Acts of Gathering brings together artworks and ideas that celebrate and interrogate the nature of food culture in a rapidly changing world.

Food has shaped human history, determining the paths we follow and the tools we favour, creating unions and war, and changing landscapes and atmosphere. Food can energise us and treat our illnesses, but it can also be a vessel for our beliefs and cultures – a way of sustaining memory and connection.

Acts of Gathering is part of the Eden Project’s 2023–4 global food security theme and features work by Jonathan Baldock, Serge Attukwei Clottey, Maria Nepomuceno, Uriel Orlow, Nina Royle and Lucy Stein. It demonstrates how different communities across the globe honour a relationship with the Earth through the practices that govern growing, harvesting, preparing, eating and sharing.

Acts of Gathering invites people to consider how the emergence of customs and traditions in relation to food can enhance our connections to each other and to the land. We recognise that we need to feel connected to the land in order to care for, protect and restore it, and that connection to land and customs of care vary across continents and cultures. The exhibition calls into question the politics of food customs and traditions, asking why some are supported and others not.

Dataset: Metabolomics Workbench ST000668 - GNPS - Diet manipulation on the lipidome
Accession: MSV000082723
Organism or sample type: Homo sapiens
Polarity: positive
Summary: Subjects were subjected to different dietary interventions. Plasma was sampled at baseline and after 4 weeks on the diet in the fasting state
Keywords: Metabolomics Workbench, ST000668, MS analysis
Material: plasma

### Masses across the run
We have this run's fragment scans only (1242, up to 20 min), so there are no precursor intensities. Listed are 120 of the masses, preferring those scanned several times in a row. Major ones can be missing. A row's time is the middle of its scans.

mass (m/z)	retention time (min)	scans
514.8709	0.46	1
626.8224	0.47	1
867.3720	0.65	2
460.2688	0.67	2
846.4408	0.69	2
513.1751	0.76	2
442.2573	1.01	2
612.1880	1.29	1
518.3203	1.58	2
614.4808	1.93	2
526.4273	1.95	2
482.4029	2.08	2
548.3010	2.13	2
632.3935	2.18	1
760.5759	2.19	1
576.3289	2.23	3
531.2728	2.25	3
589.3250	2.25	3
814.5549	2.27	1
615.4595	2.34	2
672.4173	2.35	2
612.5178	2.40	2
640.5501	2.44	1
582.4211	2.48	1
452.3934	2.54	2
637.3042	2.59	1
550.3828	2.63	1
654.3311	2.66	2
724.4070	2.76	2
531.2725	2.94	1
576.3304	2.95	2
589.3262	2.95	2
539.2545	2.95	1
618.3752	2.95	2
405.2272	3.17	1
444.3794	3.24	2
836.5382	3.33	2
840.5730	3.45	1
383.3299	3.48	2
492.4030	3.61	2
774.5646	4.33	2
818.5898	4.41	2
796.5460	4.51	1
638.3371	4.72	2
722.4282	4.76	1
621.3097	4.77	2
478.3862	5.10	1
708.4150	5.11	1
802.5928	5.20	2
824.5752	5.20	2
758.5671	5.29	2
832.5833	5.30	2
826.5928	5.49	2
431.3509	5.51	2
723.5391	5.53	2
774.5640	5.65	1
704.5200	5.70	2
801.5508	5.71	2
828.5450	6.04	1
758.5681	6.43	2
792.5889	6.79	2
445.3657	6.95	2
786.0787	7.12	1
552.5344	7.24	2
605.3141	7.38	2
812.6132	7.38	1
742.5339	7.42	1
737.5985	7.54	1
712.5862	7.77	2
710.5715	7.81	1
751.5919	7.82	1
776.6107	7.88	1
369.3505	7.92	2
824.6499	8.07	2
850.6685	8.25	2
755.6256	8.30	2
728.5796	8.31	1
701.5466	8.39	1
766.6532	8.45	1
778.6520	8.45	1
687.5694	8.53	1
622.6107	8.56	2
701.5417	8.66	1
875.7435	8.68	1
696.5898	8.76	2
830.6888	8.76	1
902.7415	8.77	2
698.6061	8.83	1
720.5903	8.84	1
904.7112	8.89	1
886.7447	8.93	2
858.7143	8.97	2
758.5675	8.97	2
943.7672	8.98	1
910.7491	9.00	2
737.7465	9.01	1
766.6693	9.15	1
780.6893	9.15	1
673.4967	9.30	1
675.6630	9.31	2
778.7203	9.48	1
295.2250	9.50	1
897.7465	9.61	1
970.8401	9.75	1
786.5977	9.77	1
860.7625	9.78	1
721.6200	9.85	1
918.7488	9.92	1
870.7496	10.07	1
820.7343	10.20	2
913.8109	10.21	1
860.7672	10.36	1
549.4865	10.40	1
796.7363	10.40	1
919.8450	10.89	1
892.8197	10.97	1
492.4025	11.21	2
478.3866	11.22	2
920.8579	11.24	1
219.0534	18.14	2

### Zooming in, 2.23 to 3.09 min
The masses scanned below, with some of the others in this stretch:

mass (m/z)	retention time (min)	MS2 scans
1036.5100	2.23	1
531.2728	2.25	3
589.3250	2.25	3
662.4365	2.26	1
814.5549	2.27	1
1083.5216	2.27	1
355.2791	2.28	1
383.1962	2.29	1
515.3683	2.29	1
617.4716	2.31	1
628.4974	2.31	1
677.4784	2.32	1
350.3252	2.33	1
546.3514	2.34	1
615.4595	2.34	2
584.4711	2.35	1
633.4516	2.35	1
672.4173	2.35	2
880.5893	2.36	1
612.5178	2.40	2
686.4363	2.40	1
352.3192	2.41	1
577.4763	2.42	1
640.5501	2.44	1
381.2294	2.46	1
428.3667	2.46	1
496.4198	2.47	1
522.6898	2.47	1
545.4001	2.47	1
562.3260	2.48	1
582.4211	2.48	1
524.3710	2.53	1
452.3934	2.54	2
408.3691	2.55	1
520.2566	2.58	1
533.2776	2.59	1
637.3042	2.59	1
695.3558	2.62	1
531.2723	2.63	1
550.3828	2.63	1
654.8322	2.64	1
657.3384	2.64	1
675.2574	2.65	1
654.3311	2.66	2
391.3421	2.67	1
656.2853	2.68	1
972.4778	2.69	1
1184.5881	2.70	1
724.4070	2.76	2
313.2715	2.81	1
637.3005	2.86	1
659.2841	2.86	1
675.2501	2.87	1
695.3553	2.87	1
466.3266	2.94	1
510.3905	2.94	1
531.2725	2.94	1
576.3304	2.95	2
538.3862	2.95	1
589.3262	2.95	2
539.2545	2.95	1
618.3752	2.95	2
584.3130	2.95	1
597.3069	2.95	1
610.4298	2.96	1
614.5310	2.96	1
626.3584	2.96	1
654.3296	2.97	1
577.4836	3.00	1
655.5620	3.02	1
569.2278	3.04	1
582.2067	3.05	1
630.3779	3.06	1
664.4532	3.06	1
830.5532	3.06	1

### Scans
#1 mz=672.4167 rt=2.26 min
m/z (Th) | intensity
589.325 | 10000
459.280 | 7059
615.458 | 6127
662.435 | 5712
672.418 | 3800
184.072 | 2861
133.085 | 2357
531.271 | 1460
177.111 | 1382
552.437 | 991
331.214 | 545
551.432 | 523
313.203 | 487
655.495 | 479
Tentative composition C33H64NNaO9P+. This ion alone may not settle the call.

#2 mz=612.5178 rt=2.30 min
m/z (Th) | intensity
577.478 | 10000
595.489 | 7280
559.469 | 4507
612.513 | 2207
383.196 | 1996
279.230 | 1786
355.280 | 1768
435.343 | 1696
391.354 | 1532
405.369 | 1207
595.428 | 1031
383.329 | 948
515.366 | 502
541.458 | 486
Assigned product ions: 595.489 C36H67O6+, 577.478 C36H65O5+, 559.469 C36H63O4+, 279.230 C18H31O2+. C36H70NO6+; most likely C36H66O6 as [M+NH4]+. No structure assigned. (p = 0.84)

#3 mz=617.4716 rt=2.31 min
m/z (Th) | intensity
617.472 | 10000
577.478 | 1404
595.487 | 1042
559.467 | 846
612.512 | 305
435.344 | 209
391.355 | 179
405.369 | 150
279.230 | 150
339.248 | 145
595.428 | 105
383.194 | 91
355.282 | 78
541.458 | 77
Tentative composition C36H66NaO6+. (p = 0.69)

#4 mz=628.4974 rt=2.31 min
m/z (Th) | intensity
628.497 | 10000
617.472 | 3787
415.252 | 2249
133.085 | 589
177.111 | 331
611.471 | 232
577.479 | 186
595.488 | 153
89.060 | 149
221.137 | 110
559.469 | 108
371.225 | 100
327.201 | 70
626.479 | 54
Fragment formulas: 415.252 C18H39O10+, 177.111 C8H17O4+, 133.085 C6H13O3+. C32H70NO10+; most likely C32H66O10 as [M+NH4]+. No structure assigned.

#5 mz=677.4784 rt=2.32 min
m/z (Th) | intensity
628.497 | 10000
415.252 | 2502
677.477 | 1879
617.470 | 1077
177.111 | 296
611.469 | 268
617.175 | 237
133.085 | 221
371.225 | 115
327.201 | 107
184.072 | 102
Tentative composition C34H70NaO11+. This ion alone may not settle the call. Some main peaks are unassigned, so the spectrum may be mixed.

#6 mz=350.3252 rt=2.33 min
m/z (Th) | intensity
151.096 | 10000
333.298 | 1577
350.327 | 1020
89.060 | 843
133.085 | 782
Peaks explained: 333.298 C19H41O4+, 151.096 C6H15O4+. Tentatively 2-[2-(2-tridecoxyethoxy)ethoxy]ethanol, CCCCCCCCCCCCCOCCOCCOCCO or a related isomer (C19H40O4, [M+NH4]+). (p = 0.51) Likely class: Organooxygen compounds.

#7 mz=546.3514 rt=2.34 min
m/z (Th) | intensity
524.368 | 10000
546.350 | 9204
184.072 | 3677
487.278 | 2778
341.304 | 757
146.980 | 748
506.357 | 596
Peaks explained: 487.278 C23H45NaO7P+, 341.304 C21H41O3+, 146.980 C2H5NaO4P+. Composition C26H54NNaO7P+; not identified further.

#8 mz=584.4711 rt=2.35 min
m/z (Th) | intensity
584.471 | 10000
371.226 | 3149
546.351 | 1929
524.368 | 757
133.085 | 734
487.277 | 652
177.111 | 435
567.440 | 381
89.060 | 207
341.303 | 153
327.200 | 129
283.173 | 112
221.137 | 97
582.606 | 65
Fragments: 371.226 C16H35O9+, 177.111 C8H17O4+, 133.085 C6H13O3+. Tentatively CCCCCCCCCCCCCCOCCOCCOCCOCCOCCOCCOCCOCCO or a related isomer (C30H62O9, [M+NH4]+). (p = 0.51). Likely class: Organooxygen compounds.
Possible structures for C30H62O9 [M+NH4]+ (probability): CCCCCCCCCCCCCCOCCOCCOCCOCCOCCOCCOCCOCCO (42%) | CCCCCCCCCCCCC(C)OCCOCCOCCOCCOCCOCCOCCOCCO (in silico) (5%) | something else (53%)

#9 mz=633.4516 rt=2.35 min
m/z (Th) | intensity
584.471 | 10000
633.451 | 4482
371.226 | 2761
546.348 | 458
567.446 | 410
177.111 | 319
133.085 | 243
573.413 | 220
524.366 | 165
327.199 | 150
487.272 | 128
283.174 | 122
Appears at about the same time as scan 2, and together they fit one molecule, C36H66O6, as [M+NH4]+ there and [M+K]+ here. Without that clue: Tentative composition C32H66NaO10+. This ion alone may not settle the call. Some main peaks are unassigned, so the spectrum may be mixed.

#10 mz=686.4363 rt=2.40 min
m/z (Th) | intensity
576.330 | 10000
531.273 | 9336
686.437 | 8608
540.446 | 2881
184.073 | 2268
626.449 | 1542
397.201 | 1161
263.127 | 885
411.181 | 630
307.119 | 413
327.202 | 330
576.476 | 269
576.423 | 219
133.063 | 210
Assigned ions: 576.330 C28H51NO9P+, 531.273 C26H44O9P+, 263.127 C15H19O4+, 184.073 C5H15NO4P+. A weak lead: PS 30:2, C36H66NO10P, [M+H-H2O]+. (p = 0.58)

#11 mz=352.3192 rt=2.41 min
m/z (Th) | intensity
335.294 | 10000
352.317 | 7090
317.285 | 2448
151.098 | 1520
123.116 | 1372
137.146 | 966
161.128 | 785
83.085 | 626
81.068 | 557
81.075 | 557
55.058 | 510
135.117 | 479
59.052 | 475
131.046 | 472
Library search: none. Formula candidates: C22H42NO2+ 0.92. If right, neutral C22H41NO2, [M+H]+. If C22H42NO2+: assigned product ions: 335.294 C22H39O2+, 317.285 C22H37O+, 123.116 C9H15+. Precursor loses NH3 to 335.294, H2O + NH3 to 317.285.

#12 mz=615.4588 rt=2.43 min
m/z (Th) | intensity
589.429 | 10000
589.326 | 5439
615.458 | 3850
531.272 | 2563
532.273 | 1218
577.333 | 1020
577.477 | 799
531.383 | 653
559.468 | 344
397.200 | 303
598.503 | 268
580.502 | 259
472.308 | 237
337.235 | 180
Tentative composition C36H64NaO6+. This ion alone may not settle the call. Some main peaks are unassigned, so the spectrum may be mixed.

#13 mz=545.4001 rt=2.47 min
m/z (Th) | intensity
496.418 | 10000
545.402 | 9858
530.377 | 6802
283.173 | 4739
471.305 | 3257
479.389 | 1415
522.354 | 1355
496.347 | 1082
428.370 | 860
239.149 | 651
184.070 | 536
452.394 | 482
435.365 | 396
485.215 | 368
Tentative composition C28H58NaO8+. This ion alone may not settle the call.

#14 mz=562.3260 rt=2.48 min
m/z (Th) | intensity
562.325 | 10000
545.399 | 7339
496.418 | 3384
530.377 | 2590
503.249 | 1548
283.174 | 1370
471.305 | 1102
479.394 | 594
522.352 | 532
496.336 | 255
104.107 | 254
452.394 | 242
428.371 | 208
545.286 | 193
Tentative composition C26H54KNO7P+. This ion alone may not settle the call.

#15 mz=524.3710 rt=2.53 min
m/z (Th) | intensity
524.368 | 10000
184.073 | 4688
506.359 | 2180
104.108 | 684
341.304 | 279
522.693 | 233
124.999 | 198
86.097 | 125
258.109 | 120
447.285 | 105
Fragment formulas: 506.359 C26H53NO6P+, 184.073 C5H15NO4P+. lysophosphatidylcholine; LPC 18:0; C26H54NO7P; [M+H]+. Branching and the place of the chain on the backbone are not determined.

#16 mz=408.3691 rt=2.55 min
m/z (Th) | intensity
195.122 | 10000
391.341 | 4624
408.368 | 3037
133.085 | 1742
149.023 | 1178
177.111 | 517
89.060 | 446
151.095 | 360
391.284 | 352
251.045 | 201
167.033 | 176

In the globalised food system, there is less value placed on food’s deeper, intrinsic meaning to community and culture. Instead, economics tends to determine who can access food and in what ways, whilst industrial growing practices are typically guided by efficiency rather than sustainability, creating a disconnection between the production of food and the health of the land. As the food system has become more centralised – with the largest 1% of farms (those greater than 50 hectares) operating 70% of the world’s farmland – access to land has been reduced, particularly for rural women, Indigenous peoples and landless rural communities.

Through these practices, as well as through increasing land inequality, the customary aspects of food growing, gathering, sharing and eating have been marginalised. This has been driven over centuries by processes of colonisation and land enclosure across the globe. As a result, traditional ways of cultivating the land, ancestral foods and generational knowledge have been suppressed.